The Coen brothers' Burn After Reading | Film Review | Indy Week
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The Coen brothers' Burn After Reading 

A country for ridiculous men

click to enlarge Richard Jenkins, Brad Pitt and Frances McDormand star in Joel and Ethan Coen's Burn After Reading. - PHOTO BY MACALL POLAY/ FOCUS FEATURES

Burn After Reading opens Friday throughout the Triangle.

Writer directors Joel and Ethan Coen, as The New York Times noted, haven't sold out, haven't used their quirky cult successes to smooth their way to a Harry Potter-size paycheck. Burn After Reading hearkens back to Coen classics Oh Brother Where Art Thou and The Big Lebowski, films propelled inexorably forward by bizarre characters and slashing humor. The Coen brothers are a blessed genre unto themselves who (thankfully) will never fill the multiplex.

John Malkovich plays Osbourne Cox, a CIA agent abruptly dumped from the Balkans desk, fuming obscenely that the agency is all bureaucracy and no mission. His icy wife, Tilda Swinton, the world's most terrifying pediatrician, is conducting a passionless affair with George Clooney, a former Treasury agent with a smooth line and an addiction to online hookups. Frances McDormand and Brad Pitt work at Hardbodies gym, and they stumble on a computer disc with Cox's bitter, rambling autobiography, which they fancy they can turn into some ready cash—somehow.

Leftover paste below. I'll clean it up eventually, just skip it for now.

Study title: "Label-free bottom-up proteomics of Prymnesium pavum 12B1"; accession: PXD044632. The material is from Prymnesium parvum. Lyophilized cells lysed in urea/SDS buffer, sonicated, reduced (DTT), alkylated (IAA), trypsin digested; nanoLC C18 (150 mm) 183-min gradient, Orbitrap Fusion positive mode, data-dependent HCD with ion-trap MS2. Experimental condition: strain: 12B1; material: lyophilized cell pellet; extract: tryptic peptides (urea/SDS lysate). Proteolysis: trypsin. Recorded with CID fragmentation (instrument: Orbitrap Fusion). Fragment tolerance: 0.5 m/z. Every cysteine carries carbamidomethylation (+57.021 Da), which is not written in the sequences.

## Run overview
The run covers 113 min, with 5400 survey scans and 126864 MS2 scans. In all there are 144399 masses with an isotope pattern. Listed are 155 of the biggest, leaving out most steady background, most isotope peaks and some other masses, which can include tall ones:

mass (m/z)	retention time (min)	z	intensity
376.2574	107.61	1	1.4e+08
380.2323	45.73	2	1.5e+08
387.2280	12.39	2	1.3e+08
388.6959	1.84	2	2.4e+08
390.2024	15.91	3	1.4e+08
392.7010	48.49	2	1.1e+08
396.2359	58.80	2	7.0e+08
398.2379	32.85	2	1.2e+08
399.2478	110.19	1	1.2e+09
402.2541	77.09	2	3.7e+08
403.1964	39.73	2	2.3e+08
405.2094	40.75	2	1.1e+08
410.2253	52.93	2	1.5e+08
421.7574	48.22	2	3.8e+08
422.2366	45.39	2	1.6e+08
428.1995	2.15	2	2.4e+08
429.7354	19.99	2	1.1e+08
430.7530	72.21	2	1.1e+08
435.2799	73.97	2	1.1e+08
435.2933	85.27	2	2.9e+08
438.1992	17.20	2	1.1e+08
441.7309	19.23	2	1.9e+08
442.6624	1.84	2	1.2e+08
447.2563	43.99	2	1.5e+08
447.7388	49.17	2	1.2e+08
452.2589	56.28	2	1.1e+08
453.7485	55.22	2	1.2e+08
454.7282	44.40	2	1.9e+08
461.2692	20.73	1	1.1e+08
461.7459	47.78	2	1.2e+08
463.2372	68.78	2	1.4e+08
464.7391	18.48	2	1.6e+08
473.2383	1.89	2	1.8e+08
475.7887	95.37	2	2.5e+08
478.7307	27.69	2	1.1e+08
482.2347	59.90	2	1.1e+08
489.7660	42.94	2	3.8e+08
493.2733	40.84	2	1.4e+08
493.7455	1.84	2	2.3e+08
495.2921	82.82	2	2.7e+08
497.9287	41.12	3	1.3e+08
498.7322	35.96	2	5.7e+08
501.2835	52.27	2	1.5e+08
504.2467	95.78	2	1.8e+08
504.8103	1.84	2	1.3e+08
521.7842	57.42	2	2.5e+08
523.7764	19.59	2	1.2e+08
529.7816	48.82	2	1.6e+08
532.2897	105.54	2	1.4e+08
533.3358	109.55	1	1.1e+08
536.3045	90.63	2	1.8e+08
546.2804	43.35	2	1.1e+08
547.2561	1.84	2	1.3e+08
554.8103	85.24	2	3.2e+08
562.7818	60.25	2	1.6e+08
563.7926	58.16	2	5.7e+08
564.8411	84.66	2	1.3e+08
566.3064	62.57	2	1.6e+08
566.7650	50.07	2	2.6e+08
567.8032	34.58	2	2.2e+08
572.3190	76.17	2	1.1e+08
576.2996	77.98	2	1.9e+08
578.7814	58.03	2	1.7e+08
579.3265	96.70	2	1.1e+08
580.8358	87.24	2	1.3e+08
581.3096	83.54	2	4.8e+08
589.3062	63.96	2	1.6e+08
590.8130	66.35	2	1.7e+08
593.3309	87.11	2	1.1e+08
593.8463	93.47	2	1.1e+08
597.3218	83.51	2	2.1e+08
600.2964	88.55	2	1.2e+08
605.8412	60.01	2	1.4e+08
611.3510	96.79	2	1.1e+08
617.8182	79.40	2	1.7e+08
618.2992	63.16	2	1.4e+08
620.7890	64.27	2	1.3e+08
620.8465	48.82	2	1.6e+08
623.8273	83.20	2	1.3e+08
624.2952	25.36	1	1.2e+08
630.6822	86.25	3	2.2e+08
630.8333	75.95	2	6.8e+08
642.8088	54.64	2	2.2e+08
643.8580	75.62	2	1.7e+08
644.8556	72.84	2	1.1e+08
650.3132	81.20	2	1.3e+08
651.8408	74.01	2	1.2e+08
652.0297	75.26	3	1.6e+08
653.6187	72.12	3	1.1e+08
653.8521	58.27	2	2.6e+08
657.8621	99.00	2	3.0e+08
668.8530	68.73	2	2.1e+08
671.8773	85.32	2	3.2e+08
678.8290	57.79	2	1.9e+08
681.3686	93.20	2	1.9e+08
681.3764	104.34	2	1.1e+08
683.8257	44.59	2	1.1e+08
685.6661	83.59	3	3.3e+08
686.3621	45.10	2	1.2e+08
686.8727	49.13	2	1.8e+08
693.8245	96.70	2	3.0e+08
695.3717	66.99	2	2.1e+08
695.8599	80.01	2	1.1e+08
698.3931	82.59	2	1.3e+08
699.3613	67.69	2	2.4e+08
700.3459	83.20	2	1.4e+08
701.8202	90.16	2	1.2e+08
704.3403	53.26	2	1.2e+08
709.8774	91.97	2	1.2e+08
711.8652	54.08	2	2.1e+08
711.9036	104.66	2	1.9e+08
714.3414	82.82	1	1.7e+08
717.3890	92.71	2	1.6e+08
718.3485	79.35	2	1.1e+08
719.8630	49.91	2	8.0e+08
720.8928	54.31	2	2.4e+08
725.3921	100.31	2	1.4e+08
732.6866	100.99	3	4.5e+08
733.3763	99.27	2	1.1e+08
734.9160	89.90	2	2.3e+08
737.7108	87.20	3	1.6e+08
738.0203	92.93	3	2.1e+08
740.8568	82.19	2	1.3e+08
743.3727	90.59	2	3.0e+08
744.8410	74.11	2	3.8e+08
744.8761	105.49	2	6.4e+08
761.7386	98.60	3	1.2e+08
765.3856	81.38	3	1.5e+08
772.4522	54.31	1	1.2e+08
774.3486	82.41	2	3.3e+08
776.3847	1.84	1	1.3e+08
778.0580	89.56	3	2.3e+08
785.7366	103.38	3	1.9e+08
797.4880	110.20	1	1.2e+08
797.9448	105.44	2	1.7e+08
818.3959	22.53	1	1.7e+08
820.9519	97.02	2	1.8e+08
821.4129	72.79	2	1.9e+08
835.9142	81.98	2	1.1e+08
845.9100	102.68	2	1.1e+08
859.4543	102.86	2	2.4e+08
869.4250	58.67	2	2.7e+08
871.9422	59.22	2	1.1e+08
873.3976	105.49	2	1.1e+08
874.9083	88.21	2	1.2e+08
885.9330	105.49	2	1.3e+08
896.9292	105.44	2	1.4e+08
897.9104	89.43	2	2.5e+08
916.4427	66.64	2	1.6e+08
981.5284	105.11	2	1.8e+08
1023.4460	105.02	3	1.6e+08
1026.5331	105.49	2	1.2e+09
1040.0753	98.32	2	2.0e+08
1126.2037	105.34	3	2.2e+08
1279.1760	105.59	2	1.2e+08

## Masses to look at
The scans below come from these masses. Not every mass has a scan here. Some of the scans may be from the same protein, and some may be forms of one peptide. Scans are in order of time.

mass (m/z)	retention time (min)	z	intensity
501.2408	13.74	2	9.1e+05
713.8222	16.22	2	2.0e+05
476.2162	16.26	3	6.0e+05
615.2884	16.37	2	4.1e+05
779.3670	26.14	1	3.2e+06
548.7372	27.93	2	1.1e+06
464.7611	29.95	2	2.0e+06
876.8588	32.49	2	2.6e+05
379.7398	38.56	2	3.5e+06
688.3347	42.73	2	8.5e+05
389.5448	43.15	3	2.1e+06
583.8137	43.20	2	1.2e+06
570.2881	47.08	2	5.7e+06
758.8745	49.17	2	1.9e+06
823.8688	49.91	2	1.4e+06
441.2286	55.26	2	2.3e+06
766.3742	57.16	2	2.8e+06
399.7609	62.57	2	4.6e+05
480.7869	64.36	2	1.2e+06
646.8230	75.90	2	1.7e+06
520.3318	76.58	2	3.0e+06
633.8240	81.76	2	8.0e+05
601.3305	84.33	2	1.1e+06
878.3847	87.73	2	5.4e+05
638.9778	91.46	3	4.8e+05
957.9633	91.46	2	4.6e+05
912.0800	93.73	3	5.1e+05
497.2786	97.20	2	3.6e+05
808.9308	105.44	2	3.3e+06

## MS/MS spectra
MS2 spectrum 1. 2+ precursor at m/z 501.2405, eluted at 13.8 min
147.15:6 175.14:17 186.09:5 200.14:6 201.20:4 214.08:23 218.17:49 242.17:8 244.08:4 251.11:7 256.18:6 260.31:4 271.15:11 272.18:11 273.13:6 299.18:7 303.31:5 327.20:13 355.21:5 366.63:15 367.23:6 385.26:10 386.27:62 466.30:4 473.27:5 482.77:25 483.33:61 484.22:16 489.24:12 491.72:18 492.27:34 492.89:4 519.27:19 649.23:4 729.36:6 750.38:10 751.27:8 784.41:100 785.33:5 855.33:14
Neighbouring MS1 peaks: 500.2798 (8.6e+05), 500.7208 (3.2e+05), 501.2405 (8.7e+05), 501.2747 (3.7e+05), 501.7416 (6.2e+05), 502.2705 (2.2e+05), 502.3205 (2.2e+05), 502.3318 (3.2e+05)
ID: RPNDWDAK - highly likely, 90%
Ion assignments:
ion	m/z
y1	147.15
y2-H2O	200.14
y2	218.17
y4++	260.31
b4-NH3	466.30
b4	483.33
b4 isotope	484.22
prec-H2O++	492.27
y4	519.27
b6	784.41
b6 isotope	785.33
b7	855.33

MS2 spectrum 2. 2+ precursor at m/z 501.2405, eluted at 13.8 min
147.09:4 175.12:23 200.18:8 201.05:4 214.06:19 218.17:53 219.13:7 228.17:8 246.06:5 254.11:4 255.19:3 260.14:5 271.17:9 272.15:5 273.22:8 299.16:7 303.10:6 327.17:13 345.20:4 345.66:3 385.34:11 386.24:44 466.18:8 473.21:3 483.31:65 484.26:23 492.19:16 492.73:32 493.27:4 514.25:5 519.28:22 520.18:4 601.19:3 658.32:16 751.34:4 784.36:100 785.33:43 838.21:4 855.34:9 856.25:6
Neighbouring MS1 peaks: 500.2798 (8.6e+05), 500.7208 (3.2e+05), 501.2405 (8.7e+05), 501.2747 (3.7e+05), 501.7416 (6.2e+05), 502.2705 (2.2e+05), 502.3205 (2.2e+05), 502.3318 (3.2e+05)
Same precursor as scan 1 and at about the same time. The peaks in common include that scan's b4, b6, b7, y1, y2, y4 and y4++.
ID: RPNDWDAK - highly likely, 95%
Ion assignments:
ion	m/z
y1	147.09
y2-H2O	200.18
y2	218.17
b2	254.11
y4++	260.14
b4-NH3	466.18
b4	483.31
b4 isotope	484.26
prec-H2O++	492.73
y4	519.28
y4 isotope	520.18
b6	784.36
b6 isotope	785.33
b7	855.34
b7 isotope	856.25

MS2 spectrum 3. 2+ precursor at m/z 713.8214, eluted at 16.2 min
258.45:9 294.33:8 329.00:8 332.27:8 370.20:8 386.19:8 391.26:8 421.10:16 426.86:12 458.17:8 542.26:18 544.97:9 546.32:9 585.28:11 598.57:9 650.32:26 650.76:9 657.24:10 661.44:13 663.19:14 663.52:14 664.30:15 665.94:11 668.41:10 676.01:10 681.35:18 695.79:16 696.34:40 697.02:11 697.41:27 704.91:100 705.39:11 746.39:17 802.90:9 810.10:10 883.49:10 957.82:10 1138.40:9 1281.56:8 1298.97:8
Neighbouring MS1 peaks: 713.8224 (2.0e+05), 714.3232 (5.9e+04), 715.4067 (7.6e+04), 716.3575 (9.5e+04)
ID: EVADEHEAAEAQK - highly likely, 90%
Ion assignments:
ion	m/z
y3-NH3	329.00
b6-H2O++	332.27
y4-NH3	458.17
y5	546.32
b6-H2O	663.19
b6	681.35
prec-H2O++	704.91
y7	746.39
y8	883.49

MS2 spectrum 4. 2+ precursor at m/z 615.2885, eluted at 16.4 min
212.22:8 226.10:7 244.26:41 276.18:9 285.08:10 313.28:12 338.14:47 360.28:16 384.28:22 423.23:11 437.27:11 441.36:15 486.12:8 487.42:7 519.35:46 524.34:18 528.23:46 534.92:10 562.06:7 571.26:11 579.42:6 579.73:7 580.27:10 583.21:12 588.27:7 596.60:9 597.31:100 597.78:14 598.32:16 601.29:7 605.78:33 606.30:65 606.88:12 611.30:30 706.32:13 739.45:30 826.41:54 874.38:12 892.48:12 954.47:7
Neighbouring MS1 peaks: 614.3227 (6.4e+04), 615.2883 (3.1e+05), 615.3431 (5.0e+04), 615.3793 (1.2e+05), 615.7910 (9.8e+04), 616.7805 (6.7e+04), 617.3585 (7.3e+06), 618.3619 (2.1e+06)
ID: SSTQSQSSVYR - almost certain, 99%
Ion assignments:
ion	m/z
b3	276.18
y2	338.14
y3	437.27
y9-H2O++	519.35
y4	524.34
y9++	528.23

McDormand and Clooney are proven Coen comedians, but Pitt's blithely clueless personal trainer is the new star in their repertory firmament. The plot, with everyone screwing everyone under the looming phallic shadow of the Washington Monument (the hero's name is Cox, for crying out loud!), is clearly not a serious indictment of government intelligence leaks.

Burn After Reading depicts an irritable society, where everyone is going ballistic shrieking "What the f---?" into the telephone, at the boss, at the traffic, at their spouses and sex partners, and, futilely, at the whole world. People exercise and hydrate frantically, joylessly, the same way they have sex, and they blather about reinvention, whether someone is a "can-do" person and if they "sweat the small stuff." Like an intricate musical contraption, all the people surveilling, stalking and intriguing will cross paths. A phone call, a car, a gun or a hatchet will be wielded, as paranoia inevitably intersects with delusion.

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